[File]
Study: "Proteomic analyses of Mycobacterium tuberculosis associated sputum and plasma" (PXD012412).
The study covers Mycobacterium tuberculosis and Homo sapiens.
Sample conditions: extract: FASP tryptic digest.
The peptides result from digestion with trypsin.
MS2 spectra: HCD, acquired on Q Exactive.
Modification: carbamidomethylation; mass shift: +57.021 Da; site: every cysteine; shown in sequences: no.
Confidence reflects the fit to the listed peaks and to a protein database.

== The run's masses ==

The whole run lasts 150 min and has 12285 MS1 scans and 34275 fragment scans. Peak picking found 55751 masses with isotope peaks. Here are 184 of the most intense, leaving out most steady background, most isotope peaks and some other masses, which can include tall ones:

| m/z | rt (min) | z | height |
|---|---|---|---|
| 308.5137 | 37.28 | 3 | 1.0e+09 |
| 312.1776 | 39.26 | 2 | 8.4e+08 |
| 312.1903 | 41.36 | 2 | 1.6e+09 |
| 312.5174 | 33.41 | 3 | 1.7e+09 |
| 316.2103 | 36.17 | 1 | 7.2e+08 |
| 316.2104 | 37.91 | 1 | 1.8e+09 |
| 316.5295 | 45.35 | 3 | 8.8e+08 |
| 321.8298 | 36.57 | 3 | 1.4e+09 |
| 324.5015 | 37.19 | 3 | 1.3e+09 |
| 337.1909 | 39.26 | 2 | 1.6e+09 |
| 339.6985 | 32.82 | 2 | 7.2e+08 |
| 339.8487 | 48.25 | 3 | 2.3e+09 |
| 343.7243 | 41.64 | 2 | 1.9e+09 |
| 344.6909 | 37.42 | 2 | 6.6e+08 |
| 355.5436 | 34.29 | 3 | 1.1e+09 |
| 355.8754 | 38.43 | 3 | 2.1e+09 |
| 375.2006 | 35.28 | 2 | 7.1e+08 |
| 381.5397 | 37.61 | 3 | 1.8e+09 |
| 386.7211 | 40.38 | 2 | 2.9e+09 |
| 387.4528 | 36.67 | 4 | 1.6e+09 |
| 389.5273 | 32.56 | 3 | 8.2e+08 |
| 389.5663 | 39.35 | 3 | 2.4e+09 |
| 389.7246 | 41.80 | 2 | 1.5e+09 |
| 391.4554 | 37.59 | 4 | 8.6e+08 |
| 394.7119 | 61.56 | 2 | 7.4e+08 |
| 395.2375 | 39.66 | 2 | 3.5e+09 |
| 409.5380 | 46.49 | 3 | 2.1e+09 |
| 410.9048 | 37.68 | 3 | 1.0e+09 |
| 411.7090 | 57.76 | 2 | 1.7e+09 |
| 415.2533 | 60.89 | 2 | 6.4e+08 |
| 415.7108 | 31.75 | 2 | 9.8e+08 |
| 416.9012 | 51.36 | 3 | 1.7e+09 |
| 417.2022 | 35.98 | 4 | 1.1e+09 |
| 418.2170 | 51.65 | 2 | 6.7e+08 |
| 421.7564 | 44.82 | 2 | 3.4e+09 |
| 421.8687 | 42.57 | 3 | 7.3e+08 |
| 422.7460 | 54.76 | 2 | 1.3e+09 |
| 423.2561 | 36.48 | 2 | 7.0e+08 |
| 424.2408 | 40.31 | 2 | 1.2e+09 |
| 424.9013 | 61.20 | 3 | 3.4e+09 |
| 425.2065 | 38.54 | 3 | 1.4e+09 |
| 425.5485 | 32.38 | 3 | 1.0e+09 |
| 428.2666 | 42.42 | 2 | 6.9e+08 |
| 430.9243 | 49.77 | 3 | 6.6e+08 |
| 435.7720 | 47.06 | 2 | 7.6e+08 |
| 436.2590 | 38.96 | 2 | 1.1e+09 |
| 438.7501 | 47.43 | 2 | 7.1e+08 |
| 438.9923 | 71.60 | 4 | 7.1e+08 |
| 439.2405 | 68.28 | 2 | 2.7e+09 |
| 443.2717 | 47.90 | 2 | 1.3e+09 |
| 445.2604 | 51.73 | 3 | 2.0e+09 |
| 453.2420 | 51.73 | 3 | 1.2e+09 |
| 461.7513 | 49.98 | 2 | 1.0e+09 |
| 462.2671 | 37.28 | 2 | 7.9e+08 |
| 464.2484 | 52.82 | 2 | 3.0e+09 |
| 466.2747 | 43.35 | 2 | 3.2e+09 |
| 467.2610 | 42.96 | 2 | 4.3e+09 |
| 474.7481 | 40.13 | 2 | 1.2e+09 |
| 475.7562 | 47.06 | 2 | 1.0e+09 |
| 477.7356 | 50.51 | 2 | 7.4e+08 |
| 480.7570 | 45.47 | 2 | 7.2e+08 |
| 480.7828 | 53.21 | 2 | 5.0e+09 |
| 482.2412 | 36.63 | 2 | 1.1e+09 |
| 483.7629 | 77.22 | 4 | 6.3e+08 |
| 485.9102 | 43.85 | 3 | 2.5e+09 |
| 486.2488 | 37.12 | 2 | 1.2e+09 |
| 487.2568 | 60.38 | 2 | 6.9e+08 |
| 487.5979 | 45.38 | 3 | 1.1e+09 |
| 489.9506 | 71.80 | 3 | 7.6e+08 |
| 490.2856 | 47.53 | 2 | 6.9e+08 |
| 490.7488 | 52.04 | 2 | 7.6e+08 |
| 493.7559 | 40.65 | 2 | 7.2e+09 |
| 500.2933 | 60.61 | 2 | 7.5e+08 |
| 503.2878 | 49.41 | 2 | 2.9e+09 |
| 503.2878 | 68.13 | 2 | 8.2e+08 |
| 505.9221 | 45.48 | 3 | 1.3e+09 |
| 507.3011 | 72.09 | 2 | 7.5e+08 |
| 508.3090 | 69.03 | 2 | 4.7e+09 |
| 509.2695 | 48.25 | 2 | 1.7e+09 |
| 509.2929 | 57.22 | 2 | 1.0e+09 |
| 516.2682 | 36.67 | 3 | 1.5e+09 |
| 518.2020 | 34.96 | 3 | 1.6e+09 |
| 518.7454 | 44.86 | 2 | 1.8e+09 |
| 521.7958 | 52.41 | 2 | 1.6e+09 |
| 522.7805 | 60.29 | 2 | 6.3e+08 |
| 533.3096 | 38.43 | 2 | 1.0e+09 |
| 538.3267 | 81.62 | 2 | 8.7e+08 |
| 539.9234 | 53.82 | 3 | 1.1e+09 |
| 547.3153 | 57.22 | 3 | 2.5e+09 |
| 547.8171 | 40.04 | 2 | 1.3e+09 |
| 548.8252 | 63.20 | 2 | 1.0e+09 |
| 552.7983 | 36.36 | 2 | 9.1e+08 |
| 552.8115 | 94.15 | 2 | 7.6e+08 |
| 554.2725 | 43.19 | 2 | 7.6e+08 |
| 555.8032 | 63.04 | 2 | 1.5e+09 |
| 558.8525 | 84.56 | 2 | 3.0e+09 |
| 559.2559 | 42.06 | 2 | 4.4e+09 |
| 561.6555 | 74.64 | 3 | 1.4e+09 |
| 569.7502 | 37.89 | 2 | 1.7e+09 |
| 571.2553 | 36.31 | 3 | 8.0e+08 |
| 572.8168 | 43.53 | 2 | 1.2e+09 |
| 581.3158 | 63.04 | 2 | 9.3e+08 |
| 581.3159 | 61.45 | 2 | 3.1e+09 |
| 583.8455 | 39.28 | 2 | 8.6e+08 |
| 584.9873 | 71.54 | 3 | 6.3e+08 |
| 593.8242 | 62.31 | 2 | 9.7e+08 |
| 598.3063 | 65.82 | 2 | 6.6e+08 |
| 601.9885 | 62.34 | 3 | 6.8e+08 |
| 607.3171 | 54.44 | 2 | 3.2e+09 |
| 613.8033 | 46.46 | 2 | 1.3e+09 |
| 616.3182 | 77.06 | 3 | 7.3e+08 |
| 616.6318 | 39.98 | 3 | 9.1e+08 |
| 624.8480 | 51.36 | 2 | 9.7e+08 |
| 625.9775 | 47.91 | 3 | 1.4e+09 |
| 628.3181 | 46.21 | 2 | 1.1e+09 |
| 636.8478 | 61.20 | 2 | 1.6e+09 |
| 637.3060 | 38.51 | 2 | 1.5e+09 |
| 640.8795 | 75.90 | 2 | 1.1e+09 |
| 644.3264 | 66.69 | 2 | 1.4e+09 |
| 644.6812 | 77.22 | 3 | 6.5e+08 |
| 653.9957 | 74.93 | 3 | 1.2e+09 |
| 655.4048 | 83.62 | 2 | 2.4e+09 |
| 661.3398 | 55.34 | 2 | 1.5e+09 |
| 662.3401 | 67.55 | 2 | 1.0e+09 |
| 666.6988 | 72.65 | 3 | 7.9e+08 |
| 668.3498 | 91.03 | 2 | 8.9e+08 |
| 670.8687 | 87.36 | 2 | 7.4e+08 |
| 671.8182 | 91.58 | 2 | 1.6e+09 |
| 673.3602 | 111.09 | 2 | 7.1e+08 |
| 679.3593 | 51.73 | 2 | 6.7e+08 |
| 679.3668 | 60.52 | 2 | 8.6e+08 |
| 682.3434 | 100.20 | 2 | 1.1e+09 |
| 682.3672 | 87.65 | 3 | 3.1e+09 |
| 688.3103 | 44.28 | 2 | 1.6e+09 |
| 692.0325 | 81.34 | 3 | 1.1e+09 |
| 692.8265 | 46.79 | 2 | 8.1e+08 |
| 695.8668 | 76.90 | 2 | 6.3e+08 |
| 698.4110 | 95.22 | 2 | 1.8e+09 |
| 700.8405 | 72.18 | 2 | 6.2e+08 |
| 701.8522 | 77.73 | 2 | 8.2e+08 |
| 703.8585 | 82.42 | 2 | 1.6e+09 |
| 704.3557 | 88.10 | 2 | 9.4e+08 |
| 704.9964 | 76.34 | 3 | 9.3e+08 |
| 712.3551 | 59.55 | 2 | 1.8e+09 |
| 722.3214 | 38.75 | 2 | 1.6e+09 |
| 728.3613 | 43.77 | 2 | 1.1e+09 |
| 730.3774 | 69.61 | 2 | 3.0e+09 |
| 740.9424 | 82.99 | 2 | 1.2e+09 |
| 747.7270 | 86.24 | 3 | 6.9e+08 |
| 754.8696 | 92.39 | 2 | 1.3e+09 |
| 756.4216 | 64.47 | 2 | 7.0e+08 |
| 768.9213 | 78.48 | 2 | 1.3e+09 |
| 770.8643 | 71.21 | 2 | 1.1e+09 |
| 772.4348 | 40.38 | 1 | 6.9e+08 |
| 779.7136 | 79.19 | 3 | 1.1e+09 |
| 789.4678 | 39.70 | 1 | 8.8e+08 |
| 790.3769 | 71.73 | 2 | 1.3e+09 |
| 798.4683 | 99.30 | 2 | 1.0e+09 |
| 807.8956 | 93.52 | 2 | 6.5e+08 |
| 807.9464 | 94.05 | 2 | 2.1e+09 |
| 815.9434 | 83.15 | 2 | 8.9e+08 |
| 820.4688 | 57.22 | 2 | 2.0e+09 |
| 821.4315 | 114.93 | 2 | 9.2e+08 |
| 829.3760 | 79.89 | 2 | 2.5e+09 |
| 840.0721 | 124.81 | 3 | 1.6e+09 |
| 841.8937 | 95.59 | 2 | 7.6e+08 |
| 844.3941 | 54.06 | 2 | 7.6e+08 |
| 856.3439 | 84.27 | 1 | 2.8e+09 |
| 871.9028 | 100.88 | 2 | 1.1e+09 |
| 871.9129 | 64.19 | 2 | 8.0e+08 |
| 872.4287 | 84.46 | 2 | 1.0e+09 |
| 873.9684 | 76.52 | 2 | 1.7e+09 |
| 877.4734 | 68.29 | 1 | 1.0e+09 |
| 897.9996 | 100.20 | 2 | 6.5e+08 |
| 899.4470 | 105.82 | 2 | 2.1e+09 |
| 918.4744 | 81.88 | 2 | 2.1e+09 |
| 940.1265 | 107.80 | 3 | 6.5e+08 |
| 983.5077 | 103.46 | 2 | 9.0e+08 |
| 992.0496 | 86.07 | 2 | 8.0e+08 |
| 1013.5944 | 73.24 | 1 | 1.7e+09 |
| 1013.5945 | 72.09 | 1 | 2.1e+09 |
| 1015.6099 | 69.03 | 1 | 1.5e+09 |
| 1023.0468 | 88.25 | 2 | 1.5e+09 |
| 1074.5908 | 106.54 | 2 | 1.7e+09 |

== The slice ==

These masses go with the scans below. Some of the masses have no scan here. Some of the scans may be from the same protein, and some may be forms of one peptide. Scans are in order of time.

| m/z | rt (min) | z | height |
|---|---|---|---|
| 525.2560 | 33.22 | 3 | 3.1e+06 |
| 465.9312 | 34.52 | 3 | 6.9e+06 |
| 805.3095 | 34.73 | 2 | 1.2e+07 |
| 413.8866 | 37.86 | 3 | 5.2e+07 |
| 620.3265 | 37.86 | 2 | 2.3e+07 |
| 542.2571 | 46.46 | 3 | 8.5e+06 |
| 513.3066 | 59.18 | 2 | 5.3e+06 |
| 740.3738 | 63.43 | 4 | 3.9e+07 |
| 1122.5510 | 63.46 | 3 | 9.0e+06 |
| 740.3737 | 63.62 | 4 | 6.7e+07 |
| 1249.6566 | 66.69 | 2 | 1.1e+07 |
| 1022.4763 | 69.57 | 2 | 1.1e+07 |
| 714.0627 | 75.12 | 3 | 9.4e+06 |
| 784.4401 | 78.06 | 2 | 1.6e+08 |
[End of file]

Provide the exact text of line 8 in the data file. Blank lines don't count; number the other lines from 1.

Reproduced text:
== The run's masses ==